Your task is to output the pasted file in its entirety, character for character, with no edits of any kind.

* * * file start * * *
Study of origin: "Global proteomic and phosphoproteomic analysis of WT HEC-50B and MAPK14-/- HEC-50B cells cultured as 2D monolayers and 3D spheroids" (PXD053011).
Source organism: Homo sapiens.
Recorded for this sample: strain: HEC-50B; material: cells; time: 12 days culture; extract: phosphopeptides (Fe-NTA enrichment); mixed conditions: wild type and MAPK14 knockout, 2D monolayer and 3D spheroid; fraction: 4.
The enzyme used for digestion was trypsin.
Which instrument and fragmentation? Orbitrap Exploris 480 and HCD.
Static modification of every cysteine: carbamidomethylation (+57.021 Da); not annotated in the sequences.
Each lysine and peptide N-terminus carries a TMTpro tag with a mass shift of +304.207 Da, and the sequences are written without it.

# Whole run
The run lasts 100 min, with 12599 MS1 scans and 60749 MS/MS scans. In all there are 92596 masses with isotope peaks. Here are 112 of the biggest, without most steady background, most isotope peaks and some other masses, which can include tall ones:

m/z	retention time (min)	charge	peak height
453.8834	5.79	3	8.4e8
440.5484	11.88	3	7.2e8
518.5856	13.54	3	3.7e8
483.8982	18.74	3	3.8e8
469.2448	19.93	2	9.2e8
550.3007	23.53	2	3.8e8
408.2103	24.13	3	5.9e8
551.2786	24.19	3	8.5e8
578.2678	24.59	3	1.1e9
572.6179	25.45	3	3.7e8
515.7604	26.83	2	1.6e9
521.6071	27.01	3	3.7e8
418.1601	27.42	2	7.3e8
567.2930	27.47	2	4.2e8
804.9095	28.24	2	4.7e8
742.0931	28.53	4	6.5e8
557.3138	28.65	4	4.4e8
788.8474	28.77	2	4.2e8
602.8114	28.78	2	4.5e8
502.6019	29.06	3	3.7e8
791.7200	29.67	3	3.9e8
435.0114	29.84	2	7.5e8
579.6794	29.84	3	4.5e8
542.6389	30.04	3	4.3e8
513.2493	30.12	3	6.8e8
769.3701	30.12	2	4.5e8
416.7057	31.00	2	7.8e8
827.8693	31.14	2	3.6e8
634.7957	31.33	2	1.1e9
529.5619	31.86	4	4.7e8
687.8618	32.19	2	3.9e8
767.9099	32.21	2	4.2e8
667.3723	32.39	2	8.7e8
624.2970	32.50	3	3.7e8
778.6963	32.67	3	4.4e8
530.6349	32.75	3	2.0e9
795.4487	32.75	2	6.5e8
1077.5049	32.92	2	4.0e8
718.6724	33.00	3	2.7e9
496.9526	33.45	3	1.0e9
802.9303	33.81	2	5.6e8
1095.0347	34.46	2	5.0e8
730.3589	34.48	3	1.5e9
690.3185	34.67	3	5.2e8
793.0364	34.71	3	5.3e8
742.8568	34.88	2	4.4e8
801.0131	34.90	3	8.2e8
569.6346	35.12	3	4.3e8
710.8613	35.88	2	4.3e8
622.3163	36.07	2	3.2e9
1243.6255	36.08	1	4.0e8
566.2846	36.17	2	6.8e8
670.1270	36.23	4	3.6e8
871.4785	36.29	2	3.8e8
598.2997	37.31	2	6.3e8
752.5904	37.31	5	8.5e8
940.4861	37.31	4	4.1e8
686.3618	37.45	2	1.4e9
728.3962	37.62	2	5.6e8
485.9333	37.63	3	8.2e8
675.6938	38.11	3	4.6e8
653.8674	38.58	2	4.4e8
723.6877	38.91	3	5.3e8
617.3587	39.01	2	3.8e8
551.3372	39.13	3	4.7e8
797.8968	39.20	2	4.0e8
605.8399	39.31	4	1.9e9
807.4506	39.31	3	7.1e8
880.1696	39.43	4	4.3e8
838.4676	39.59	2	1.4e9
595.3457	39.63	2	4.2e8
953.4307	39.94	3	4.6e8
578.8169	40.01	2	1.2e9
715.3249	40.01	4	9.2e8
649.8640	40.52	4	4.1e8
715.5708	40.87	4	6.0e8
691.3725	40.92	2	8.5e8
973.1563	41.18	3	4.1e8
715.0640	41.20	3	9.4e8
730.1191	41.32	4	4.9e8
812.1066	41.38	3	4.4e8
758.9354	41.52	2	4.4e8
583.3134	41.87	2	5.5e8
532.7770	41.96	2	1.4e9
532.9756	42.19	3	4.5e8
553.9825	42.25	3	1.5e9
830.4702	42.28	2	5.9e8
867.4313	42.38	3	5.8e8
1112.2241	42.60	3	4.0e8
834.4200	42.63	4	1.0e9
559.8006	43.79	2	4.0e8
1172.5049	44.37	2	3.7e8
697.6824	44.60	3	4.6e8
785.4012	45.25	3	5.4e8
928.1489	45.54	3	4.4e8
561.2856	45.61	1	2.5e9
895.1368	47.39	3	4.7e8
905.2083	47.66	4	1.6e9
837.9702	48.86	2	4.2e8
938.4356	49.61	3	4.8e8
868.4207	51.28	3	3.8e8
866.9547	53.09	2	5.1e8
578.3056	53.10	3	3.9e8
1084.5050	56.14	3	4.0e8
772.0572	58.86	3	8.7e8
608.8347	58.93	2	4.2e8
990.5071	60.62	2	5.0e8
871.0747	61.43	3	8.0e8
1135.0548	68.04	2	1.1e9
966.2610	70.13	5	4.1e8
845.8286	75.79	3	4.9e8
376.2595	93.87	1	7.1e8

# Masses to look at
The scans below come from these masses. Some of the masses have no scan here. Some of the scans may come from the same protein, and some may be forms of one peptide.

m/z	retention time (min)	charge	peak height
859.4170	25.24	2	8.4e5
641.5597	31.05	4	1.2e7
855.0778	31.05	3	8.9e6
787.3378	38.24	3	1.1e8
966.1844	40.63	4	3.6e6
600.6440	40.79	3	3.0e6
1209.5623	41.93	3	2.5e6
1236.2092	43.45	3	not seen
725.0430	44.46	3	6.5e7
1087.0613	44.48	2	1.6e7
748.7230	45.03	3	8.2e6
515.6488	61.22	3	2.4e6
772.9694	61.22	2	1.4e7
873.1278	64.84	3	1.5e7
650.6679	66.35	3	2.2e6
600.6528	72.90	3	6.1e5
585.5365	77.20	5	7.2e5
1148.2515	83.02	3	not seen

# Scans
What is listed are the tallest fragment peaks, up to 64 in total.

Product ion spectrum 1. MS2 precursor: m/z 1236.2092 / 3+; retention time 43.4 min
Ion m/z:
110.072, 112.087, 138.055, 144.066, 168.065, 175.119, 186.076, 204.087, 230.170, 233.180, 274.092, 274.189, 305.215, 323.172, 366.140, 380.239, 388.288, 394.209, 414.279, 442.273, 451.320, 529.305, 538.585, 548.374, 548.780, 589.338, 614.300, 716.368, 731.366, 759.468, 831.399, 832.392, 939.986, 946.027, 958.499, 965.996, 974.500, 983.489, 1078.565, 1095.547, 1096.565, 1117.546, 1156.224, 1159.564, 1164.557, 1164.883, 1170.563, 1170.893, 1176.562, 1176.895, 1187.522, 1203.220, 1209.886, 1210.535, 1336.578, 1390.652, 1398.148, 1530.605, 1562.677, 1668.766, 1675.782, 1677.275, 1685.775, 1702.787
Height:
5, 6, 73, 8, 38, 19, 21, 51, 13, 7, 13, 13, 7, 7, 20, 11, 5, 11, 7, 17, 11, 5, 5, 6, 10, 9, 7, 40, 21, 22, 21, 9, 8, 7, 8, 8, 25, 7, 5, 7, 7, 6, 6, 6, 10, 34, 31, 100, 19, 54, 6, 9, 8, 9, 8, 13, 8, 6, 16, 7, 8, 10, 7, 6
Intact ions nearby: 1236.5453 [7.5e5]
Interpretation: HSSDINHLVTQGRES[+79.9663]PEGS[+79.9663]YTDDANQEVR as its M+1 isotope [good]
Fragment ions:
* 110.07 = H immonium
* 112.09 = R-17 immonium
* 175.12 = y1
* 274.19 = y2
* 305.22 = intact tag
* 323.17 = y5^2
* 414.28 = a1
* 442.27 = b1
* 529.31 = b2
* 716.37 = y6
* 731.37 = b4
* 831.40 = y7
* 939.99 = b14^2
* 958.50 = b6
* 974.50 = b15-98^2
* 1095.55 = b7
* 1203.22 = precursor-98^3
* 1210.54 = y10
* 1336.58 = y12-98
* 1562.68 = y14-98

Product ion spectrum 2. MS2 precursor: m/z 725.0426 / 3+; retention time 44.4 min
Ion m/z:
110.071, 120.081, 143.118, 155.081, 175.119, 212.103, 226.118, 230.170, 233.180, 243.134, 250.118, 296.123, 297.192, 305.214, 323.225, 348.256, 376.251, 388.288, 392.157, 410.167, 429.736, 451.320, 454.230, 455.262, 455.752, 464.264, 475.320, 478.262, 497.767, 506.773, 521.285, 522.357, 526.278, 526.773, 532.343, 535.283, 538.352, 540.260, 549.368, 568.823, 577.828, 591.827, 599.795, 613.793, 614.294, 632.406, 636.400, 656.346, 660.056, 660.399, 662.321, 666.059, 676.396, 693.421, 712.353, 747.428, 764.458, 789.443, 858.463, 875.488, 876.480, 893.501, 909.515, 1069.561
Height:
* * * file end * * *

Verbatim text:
Study of origin: "Global proteomic and phosphoproteomic analysis of WT HEC-50B and MAPK14-/- HEC-50B cells cultured as 2D monolayers and 3D spheroids" (PXD053011).
Source organism: Homo sapiens.
Recorded for this sample: strain: HEC-50B; material: cells; time: 12 days culture; extract: phosphopeptides (Fe-NTA enrichment); mixed conditions: wild type and MAPK14 knockout, 2D monolayer and 3D spheroid; fraction: 4.
The enzyme used for digestion was trypsin.
Which instrument and fragmentation? Orbitrap Exploris 480 and HCD.
Static modification of every cysteine: carbamidomethylation (+57.021 Da); not annotated in the sequences.
Each lysine and peptide N-terminus carries a TMTpro tag with a mass shift of +304.207 Da, and the sequences are written without it.

# Whole run
The run lasts 100 min, with 12599 MS1 scans and 60749 MS/MS scans. In all there are 92596 masses with isotope peaks. Here are 112 of the biggest, without most steady background, most isotope peaks and some other masses, which can include tall ones:

m/z	retention time (min)	charge	peak height
453.8834	5.79	3	8.4e8
440.5484	11.88	3	7.2e8
518.5856	13.54	3	3.7e8
483.8982	18.74	3	3.8e8
469.2448	19.93	2	9.2e8
550.3007	23.53	2	3.8e8
408.2103	24.13	3	5.9e8
551.2786	24.19	3	8.5e8
578.2678	24.59	3	1.1e9
572.6179	25.45	3	3.7e8
515.7604	26.83	2	1.6e9
521.6071	27.01	3	3.7e8
418.1601	27.42	2	7.3e8
567.2930	27.47	2	4.2e8
804.9095	28.24	2	4.7e8
742.0931	28.53	4	6.5e8
557.3138	28.65	4	4.4e8
788.8474	28.77	2	4.2e8
602.8114	28.78	2	4.5e8
502.6019	29.06	3	3.7e8
791.7200	29.67	3	3.9e8
435.0114	29.84	2	7.5e8
579.6794	29.84	3	4.5e8
542.6389	30.04	3	4.3e8
513.2493	30.12	3	6.8e8
769.3701	30.12	2	4.5e8
416.7057	31.00	2	7.8e8
827.8693	31.14	2	3.6e8
634.7957	31.33	2	1.1e9
529.5619	31.86	4	4.7e8
687.8618	32.19	2	3.9e8
767.9099	32.21	2	4.2e8
667.3723	32.39	2	8.7e8
624.2970	32.50	3	3.7e8
778.6963	32.67	3	4.4e8
530.6349	32.75	3	2.0e9
795.4487	32.75	2	6.5e8
1077.5049	32.92	2	4.0e8
718.6724	33.00	3	2.7e9
496.9526	33.45	3	1.0e9
802.9303	33.81	2	5.6e8
1095.0347	34.46	2	5.0e8
730.3589	34.48	3	1.5e9
690.3185	34.67	3	5.2e8
793.0364	34.71	3	5.3e8
742.8568	34.88	2	4.4e8
801.0131	34.90	3	8.2e8
569.6346	35.12	3	4.3e8
710.8613	35.88	2	4.3e8
622.3163	36.07	2	3.2e9
1243.6255	36.08	1	4.0e8
566.2846	36.17	2	6.8e8
670.1270	36.23	4	3.6e8
871.4785	36.29	2	3.8e8
598.2997	37.31	2	6.3e8
752.5904	37.31	5	8.5e8
940.4861	37.31	4	4.1e8
686.3618	37.45	2	1.4e9
728.3962	37.62	2	5.6e8
485.9333	37.63	3	8.2e8
675.6938	38.11	3	4.6e8
653.8674	38.58	2	4.4e8
723.6877	38.91	3	5.3e8
617.3587	39.01	2	3.8e8
551.3372	39.13	3	4.7e8
797.8968	39.20	2	4.0e8
605.8399	39.31	4	1.9e9
807.4506	39.31	3	7.1e8
880.1696	39.43	4	4.3e8
838.4676	39.59	2	1.4e9
595.3457	39.63	2	4.2e8
953.4307	39.94	3	4.6e8
578.8169	40.01	2	1.2e9
715.3249	40.01	4	9.2e8
649.8640	40.52	4	4.1e8
715.5708	40.87	4	6.0e8
691.3725	40.92	2	8.5e8
973.1563	41.18	3	4.1e8
715.0640	41.20	3	9.4e8
730.1191	41.32	4	4.9e8
812.1066	41.38	3	4.4e8
758.9354	41.52	2	4.4e8
583.3134	41.87	2	5.5e8
532.7770	41.96	2	1.4e9
532.9756	42.19	3	4.5e8
553.9825	42.25	3	1.5e9
830.4702	42.28	2	5.9e8
867.4313	42.38	3	5.8e8
1112.2241	42.60	3	4.0e8
834.4200	42.63	4	1.0e9
559.8006	43.79	2	4.0e8
1172.5049	44.37	2	3.7e8
697.6824	44.60	3	4.6e8
785.4012	45.25	3	5.4e8
928.1489	45.54	3	4.4e8
561.2856	45.61	1	2.5e9
895.1368	47.39	3	4.7e8
905.2083	47.66	4	1.6e9
837.9702	48.86	2	4.2e8
938.4356	49.61	3	4.8e8
868.4207	51.28	3	3.8e8
866.9547	53.09	2	5.1e8
578.3056	53.10	3	3.9e8
1084.5050	56.14	3	4.0e8
772.0572	58.86	3	8.7e8
608.8347	58.93	2	4.2e8
990.5071	60.62	2	5.0e8
871.0747	61.43	3	8.0e8
1135.0548	68.04	2	1.1e9
966.2610	70.13	5	4.1e8
845.8286	75.79	3	4.9e8
376.2595	93.87	1	7.1e8

# Masses to look at
The scans below come from these masses. Some of the masses have no scan here. Some of the scans may come from the same protein, and some may be forms of one peptide.

m/z	retention time (min)	charge	peak height
859.4170	25.24	2	8.4e5
641.5597	31.05	4	1.2e7
855.0778	31.05	3	8.9e6
787.3378	38.24	3	1.1e8
966.1844	40.63	4	3.6e6
600.6440	40.79	3	3.0e6
1209.5623	41.93	3	2.5e6
1236.2092	43.45	3	not seen
725.0430	44.46	3	6.5e7
1087.0613	44.48	2	1.6e7
748.7230	45.03	3	8.2e6
515.6488	61.22	3	2.4e6
772.9694	61.22	2	1.4e7
873.1278	64.84	3	1.5e7
650.6679	66.35	3	2.2e6
600.6528	72.90	3	6.1e5
585.5365	77.20	5	7.2e5
1148.2515	83.02	3	not seen

# Scans
What is listed are the tallest fragment peaks, up to 64 in total.

Product ion spectrum 1. MS2 precursor: m/z 1236.2092 / 3+; retention time 43.4 min
Ion m/z:
110.072, 112.087, 138.055, 144.066, 168.065, 175.119, 186.076, 204.087, 230.170, 233.180, 274.092, 274.189, 305.215, 323.172, 366.140, 380.239, 388.288, 394.209, 414.279, 442.273, 451.320, 529.305, 538.585, 548.374, 548.780, 589.338, 614.300, 716.368, 731.366, 759.468, 831.399, 832.392, 939.986, 946.027, 958.499, 965.996, 974.500, 983.489, 1078.565, 1095.547, 1096.565, 1117.546, 1156.224, 1159.564, 1164.557, 1164.883, 1170.563, 1170.893, 1176.562, 1176.895, 1187.522, 1203.220, 1209.886, 1210.535, 1336.578, 1390.652, 1398.148, 1530.605, 1562.677, 1668.766, 1675.782, 1677.275, 1685.775, 1702.787
Height:
5, 6, 73, 8, 38, 19, 21, 51, 13, 7, 13, 13, 7, 7, 20, 11, 5, 11, 7, 17, 11, 5, 5, 6, 10, 9, 7, 40, 21, 22, 21, 9, 8, 7, 8, 8, 25, 7, 5, 7, 7, 6, 6, 6, 10, 34, 31, 100, 19, 54, 6, 9, 8, 9, 8, 13, 8, 6, 16, 7, 8, 10, 7, 6
Intact ions nearby: 1236.5453 [7.5e5]
Interpretation: HSSDINHLVTQGRES[+79.9663]PEGS[+79.9663]YTDDANQEVR as its M+1 isotope [good]
Fragment ions:
* 110.07 = H immonium
* 112.09 = R-17 immonium
* 175.12 = y1
* 274.19 = y2
* 305.22 = intact tag
* 323.17 = y5^2
* 414.28 = a1
* 442.27 = b1
* 529.31 = b2
* 716.37 = y6
* 731.37 = b4
* 831.40 = y7
* 939.99 = b14^2
* 958.50 = b6
* 974.50 = b15-98^2
* 1095.55 = b7
* 1203.22 = precursor-98^3
* 1210.54 = y10
* 1336.58 = y12-98
* 1562.68 = y14-98

Product ion spectrum 2. MS2 precursor: m/z 725.0426 / 3+; retention time 44.4 min
Ion m/z:
110.071, 120.081, 143.118, 155.081, 175.119, 212.103, 226.118, 230.170, 233.180, 243.134, 250.118, 296.123, 297.192, 305.214, 323.225, 348.256, 376.251, 388.288, 392.157, 410.167, 429.736, 451.320, 454.230, 455.262, 455.752, 464.264, 475.320, 478.262, 497.767, 506.773, 521.285, 522.357, 526.278, 526.773, 532.343, 535.283, 538.352, 540.260, 549.368, 568.823, 577.828, 591.827, 599.795, 613.793, 614.294, 632.406, 636.400, 656.346, 660.056, 660.399, 662.321, 666.059, 676.396, 693.421, 712.353, 747.428, 764.458, 789.443, 858.463, 875.488, 876.480, 893.501, 909.515, 1069.561
Height: